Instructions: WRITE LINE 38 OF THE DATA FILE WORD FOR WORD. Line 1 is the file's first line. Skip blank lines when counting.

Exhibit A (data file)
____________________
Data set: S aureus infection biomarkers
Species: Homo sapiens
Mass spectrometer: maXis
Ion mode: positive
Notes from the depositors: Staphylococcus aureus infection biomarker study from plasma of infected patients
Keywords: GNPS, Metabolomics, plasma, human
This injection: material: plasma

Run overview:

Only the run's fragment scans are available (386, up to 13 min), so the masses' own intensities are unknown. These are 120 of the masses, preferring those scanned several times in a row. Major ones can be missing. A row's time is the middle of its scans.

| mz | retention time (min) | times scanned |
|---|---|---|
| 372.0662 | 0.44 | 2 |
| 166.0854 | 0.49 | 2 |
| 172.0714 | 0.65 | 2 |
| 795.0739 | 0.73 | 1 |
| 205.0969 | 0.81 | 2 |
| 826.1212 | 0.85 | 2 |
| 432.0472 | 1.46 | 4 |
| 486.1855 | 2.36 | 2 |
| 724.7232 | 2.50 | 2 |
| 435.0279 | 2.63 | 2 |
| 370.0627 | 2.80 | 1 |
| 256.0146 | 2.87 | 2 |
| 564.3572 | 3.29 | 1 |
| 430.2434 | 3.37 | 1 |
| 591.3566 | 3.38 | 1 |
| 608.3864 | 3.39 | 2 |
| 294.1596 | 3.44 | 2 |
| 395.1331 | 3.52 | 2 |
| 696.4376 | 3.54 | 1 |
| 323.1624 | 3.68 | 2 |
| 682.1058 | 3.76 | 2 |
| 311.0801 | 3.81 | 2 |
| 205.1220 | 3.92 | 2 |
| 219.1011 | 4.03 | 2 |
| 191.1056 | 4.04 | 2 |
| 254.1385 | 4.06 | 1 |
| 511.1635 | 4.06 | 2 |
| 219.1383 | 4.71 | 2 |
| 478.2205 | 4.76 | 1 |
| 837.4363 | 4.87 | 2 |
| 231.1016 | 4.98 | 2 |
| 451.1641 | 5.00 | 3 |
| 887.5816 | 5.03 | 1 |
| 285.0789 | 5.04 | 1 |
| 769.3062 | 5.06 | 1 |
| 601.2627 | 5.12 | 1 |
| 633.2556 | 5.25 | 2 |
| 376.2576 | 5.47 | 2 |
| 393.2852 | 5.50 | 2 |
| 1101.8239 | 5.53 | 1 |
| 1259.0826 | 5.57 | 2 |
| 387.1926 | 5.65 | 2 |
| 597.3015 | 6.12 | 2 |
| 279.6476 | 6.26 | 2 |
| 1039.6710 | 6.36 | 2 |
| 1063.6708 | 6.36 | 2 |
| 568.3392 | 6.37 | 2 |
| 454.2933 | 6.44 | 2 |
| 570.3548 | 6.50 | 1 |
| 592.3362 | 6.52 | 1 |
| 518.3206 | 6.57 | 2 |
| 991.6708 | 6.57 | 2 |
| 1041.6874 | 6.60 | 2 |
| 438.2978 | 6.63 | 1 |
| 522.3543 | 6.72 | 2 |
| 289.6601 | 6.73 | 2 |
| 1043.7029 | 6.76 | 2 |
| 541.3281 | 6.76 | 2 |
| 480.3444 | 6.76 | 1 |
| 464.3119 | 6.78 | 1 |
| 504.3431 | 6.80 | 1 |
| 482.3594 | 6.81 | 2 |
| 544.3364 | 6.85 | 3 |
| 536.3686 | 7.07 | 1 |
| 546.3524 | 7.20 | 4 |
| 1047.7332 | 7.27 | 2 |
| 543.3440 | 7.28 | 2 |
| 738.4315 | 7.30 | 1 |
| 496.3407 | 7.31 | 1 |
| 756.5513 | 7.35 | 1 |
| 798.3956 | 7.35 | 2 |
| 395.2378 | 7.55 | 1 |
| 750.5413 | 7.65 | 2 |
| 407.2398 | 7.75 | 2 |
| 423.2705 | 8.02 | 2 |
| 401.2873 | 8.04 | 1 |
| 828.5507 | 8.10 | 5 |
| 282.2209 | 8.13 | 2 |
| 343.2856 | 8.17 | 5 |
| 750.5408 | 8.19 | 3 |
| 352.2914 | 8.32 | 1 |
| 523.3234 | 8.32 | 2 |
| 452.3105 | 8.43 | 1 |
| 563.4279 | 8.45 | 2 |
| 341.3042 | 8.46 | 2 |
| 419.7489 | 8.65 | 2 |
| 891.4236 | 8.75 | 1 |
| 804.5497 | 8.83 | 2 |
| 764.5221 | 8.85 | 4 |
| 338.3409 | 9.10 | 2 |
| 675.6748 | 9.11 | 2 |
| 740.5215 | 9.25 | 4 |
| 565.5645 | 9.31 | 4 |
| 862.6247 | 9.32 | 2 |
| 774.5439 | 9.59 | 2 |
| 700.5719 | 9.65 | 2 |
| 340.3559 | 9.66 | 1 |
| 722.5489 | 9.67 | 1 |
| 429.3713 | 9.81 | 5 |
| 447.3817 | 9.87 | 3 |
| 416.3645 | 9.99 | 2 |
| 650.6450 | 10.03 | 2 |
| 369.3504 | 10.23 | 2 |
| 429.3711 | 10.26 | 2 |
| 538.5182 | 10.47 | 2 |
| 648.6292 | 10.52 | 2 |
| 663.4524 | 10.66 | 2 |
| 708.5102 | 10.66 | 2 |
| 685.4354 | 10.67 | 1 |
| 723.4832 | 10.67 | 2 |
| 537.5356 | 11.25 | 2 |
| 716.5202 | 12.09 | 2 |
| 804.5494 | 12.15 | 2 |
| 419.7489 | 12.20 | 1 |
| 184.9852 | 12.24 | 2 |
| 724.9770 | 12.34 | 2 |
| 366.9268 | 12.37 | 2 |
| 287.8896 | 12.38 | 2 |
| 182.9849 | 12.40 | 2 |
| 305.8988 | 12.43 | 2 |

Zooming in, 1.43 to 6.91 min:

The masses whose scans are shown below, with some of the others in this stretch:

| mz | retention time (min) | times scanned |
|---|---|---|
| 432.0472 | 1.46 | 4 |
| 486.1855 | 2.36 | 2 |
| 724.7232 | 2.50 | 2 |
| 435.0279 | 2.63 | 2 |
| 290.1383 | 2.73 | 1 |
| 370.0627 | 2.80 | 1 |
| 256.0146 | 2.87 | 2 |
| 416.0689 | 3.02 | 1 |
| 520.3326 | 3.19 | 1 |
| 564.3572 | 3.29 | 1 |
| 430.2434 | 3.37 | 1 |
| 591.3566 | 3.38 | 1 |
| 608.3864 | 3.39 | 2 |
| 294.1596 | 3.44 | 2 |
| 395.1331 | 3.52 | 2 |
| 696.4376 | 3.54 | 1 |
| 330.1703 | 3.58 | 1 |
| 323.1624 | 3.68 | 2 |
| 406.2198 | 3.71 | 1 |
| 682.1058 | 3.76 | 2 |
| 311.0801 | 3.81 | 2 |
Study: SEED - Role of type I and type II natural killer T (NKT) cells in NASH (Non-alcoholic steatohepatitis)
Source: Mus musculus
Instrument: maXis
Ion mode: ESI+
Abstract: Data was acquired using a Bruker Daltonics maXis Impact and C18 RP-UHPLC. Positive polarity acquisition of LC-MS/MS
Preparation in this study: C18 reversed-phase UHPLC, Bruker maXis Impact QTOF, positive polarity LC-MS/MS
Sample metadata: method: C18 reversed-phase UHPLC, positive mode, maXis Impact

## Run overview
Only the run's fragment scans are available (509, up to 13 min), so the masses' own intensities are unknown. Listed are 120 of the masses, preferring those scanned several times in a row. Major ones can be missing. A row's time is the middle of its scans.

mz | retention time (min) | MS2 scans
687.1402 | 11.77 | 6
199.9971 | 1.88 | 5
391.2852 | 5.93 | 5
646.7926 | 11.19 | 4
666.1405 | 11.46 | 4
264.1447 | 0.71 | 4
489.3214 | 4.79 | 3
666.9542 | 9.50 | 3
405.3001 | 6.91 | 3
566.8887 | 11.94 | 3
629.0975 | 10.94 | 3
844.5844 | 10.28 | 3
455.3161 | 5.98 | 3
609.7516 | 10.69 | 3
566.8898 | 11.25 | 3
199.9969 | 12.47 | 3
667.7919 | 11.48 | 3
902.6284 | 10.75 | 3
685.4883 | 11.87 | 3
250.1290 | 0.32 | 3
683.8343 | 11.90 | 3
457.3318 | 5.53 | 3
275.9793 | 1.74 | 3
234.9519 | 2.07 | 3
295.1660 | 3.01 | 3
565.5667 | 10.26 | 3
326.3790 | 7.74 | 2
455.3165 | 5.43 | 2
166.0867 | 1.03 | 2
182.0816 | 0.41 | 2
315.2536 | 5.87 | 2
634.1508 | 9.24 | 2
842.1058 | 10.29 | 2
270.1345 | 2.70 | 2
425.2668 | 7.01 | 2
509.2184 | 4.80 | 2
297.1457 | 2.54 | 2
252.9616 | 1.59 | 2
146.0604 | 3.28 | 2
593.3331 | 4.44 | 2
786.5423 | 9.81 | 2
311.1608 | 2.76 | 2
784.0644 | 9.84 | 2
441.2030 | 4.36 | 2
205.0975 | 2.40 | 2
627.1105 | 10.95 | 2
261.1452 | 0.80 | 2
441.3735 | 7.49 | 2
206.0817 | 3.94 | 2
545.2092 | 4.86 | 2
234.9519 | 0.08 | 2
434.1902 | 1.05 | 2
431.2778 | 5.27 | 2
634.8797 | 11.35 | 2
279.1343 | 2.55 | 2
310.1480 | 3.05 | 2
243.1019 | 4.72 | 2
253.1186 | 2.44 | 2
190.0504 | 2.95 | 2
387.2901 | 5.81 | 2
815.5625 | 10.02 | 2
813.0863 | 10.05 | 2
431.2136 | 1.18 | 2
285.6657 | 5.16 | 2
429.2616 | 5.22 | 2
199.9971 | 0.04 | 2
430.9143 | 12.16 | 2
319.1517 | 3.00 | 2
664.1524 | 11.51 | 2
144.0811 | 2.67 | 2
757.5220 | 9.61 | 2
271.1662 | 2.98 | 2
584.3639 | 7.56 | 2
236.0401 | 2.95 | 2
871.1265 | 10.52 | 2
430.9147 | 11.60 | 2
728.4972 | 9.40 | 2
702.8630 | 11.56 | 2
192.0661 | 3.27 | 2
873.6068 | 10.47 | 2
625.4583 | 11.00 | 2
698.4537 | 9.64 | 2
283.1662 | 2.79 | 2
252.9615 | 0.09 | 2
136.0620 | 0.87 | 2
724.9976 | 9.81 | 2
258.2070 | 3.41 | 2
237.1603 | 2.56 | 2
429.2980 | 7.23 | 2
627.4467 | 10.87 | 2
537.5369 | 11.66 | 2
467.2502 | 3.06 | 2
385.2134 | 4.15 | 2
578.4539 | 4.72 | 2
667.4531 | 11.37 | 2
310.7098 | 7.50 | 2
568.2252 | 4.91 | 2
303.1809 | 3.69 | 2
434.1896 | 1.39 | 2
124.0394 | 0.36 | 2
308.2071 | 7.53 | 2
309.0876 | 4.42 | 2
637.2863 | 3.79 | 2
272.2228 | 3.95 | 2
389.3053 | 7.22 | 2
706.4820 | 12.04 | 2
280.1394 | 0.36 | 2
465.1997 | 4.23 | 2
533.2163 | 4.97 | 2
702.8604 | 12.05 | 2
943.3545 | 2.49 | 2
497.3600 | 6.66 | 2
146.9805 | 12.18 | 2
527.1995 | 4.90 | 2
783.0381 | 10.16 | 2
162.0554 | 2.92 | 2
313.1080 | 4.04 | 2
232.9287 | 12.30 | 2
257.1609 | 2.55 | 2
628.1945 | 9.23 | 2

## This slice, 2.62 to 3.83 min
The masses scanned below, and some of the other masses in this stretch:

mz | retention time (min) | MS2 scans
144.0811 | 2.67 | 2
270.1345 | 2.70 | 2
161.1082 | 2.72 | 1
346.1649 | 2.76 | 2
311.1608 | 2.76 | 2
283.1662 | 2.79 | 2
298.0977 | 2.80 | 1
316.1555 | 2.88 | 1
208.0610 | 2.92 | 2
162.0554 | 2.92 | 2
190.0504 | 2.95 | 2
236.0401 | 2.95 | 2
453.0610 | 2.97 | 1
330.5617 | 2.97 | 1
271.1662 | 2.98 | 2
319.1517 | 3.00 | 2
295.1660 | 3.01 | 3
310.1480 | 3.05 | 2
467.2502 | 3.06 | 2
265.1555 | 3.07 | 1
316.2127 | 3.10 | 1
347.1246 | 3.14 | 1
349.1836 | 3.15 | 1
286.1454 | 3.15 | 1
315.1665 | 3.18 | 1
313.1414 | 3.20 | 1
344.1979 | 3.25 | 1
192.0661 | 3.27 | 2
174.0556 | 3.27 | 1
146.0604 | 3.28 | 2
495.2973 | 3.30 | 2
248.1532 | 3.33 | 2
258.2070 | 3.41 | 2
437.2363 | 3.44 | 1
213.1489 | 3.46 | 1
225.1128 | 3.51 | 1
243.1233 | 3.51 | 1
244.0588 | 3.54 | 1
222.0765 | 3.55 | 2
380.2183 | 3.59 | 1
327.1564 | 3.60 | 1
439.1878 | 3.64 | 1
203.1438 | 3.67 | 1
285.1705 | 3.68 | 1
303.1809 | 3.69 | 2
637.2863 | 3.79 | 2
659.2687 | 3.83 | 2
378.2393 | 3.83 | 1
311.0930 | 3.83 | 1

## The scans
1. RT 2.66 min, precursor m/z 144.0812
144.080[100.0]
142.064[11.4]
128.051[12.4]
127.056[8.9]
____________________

| 511.1635 | 4.06 | 2 |